I'm not whining and would despise pity when I say I don't know my dad. I simply don't know him. And it's not that I'm not welcome in his home. I could make the four hour drive; I know the way. He and his wife, Lou, would politely invite me into their split level living room to sit on the comfy couch, offer me a coke, and Lou would talk about the weather and the latest news on television. She might even mention my half brother and sister whom I wouldn't recognize standing behind me in the Kroger buying United Dairy Farmers icecream. I think I held my brother as a newborn, but he's probably changed- a whole lot since infancy.
The last time I visited my dad's house was in the sixth grade, long before I could drive. Is it just that I'm out of the habit of dropping by?
The whole painful F.D. ordeal begins for me early in the week the moment I stand in Target to make my Father's Day card selections. It's a cake walk to pick a card for Uncle Laughter, my mother's husband, my father-in-law, and my husband. I enjoy friendship with these charming men. On the other hand, I can never find the right card for my dad, so I never buy one. Does that make me a horrible person? How could I possibly buy a dad card for someone I don't have a clue about? When I sit near him in my sister's kitchen or at a funeral every five years or so, he's silent and sullen. Tips from Carnegie's How to Win Friends and Influence People don't work with him.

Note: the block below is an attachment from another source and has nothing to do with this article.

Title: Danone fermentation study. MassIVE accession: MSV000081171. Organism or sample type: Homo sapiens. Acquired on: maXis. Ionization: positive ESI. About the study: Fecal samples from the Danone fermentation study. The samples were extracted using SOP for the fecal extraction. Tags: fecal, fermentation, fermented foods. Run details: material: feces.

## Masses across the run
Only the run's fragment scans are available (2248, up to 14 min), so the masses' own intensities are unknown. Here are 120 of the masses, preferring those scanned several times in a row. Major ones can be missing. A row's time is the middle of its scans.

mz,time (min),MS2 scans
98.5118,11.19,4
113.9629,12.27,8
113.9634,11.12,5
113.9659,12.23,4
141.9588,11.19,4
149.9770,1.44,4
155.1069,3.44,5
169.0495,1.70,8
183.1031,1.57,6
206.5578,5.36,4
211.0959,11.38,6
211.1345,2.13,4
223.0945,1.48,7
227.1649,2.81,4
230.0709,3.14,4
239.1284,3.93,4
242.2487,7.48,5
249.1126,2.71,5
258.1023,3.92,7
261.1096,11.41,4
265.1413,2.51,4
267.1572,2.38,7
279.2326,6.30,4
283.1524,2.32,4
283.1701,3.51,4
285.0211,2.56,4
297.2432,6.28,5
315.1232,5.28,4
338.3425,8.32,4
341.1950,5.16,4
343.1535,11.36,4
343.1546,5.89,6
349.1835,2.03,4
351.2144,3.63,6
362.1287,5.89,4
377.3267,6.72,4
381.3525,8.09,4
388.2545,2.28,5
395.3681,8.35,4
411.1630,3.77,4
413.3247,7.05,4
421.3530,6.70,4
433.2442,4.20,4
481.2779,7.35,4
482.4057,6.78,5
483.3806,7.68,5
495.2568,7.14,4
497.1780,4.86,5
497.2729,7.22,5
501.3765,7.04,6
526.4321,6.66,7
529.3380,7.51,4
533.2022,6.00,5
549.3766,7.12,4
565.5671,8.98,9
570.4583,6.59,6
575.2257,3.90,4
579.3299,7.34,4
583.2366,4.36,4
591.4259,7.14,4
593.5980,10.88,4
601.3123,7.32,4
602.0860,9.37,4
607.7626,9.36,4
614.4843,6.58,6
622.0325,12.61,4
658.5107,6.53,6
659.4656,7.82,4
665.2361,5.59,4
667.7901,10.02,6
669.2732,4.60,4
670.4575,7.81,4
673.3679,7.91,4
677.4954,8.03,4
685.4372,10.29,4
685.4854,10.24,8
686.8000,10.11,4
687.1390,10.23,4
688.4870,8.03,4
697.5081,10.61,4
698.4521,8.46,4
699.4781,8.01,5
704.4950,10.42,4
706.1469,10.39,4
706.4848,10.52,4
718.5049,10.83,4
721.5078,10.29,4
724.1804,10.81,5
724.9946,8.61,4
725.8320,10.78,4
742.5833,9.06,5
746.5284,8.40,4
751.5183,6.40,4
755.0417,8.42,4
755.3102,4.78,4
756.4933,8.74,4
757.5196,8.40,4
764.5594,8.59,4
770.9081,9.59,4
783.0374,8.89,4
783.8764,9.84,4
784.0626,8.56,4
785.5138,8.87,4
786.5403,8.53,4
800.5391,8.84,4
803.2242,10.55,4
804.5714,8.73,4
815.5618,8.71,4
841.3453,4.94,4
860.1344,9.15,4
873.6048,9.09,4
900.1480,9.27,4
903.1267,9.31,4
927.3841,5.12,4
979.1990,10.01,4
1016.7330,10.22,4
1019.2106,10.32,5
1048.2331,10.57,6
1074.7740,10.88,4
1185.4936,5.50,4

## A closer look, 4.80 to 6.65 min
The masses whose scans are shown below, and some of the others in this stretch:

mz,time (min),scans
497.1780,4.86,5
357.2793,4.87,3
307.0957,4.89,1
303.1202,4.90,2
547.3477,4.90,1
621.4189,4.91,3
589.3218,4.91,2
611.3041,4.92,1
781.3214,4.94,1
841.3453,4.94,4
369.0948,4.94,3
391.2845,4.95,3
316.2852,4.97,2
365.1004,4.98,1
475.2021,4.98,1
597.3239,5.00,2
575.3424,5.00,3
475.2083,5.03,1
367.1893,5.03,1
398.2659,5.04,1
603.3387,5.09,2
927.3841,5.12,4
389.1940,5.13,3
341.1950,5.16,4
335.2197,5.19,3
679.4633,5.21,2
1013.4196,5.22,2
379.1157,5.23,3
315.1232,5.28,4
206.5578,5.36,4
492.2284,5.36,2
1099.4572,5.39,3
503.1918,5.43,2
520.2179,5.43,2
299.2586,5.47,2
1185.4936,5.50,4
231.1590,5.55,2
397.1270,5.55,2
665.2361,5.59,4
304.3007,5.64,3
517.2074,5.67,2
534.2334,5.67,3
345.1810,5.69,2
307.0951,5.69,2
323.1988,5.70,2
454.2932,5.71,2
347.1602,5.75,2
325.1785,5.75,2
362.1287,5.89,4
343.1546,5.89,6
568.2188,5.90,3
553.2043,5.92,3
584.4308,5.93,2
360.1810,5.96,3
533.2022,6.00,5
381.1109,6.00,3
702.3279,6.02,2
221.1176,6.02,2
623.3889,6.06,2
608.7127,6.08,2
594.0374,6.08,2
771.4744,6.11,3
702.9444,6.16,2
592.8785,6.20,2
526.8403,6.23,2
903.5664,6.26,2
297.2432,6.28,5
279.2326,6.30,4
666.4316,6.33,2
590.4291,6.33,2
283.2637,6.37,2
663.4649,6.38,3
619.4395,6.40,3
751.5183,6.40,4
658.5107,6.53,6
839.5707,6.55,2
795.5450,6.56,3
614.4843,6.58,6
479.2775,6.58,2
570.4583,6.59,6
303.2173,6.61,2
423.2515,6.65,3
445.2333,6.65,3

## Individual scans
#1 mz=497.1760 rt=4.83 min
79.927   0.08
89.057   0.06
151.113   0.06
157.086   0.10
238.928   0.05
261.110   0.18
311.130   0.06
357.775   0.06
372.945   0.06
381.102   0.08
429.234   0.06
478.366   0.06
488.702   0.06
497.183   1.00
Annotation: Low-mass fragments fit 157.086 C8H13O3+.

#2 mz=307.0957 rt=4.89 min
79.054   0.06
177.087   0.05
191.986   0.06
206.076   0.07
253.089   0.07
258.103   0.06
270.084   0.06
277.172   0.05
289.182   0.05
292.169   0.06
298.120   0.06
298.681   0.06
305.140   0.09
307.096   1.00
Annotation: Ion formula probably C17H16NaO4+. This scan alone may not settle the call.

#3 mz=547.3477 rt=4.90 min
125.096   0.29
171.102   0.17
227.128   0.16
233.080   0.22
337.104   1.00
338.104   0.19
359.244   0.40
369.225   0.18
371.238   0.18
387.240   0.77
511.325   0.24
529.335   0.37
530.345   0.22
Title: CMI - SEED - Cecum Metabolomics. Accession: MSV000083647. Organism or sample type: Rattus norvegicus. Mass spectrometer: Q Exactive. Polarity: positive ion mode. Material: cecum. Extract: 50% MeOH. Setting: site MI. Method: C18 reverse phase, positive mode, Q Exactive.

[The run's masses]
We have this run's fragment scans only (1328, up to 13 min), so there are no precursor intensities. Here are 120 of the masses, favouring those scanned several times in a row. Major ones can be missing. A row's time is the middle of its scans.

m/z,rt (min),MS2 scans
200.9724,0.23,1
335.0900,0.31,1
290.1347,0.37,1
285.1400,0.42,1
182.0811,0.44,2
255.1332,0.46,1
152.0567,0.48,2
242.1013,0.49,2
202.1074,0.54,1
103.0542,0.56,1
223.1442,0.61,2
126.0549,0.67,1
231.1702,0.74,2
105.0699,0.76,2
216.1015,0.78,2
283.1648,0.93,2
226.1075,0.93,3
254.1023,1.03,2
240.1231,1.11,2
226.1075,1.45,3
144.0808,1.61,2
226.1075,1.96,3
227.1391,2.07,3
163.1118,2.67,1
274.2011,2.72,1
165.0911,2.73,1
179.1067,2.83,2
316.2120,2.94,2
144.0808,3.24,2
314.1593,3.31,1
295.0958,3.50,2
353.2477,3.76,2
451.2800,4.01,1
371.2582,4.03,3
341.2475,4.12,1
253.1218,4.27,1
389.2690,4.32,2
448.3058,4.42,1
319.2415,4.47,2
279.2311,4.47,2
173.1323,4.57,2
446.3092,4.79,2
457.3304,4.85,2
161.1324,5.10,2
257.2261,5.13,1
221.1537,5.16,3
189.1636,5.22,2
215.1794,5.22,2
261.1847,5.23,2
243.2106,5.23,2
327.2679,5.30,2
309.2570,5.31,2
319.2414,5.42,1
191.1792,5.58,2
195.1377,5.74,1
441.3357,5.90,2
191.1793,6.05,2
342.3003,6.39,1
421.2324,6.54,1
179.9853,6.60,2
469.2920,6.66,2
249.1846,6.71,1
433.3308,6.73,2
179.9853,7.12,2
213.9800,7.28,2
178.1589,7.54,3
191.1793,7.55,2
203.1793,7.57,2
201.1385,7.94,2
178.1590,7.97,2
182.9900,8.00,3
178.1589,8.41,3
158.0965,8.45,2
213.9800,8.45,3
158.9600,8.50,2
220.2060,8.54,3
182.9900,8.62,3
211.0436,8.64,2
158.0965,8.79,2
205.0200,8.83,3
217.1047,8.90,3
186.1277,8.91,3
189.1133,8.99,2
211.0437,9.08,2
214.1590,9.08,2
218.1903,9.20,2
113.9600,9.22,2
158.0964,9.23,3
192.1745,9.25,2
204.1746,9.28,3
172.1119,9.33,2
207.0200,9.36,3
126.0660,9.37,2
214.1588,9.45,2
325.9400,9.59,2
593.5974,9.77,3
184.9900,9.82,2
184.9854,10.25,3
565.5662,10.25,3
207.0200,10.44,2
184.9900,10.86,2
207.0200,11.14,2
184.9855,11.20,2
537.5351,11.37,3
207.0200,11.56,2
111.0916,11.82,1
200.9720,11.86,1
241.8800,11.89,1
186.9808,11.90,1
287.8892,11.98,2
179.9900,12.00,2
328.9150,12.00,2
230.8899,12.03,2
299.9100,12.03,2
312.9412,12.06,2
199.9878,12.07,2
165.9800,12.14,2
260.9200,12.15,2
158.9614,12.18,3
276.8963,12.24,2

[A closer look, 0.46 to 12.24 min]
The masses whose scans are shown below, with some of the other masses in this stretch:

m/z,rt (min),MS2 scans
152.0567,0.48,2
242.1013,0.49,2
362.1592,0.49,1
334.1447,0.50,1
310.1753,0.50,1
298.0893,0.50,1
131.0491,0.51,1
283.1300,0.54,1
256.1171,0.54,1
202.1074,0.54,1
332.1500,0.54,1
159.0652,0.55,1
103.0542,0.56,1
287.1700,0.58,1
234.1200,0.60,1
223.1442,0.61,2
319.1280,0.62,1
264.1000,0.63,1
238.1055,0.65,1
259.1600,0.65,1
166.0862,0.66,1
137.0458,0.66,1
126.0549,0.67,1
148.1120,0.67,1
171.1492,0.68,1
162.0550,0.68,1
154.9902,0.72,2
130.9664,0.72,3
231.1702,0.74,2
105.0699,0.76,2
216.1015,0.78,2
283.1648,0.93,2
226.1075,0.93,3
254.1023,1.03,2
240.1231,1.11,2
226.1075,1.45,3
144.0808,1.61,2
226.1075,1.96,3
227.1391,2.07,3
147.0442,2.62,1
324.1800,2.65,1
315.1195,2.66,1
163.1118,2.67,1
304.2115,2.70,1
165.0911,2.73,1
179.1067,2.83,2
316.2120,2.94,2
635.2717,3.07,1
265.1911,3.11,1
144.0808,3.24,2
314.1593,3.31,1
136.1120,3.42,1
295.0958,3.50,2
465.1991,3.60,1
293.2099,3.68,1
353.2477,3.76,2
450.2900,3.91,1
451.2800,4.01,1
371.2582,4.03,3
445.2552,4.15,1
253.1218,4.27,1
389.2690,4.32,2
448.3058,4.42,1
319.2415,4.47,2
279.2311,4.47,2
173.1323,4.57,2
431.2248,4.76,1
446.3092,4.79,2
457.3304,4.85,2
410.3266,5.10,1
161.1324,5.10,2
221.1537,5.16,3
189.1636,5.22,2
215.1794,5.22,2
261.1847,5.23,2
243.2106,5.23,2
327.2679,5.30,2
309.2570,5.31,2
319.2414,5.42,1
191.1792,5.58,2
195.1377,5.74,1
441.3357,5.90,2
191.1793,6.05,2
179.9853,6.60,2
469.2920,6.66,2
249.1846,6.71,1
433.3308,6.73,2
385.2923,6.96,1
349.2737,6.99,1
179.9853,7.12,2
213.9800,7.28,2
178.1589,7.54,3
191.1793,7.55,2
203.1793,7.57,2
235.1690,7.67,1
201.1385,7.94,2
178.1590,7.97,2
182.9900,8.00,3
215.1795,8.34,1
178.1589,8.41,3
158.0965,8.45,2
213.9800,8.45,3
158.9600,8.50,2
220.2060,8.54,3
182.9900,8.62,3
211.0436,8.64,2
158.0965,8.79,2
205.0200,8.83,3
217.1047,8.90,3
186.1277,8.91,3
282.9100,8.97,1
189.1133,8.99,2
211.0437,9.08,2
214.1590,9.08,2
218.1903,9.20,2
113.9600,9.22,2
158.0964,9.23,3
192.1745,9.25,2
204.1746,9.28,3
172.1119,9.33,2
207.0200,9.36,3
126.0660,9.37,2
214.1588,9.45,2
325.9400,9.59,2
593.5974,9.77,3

Why is that I can hang with my quiet cousin Nadine in a constant vegetative state more easily than my dad? One difference is that I can tenderly touch Nadine.
Before Buck and I had children, I avoided Father's Day altogether. When the sun rose, I'd pull the covers over my head. After getting out of bed, I'd keep busy all day to escape nagging thoughts. Oh, and I'd make an appointment with my therapist on the following Monday well in advance.
On the other hand, my husband has the most intimate of daddy relationships with our children. Buck plays and works with the boys. He spoils his daughter endlessly. His great admiration for his little people is evident in the visible sparkle in his eyes. His life centers and winds around his children and myself like lush green ivy on a professor's brick house. How could I be so lucky? So blessed?
And I see that same twinkle in Buck's father's eyes for his son, our children, and even me.
Most importantly, my heavenly Father's eyes shines brightly over me. I have all I need. In fact, I have need to celebrate this holiday.
However, even with all I need, Father's Day haunts me like an Dicken's apparition reminding me of something mournfully unresolved. There's still time, but without a starting point beyond prayer, I'm at a loss. I wonder how much longer?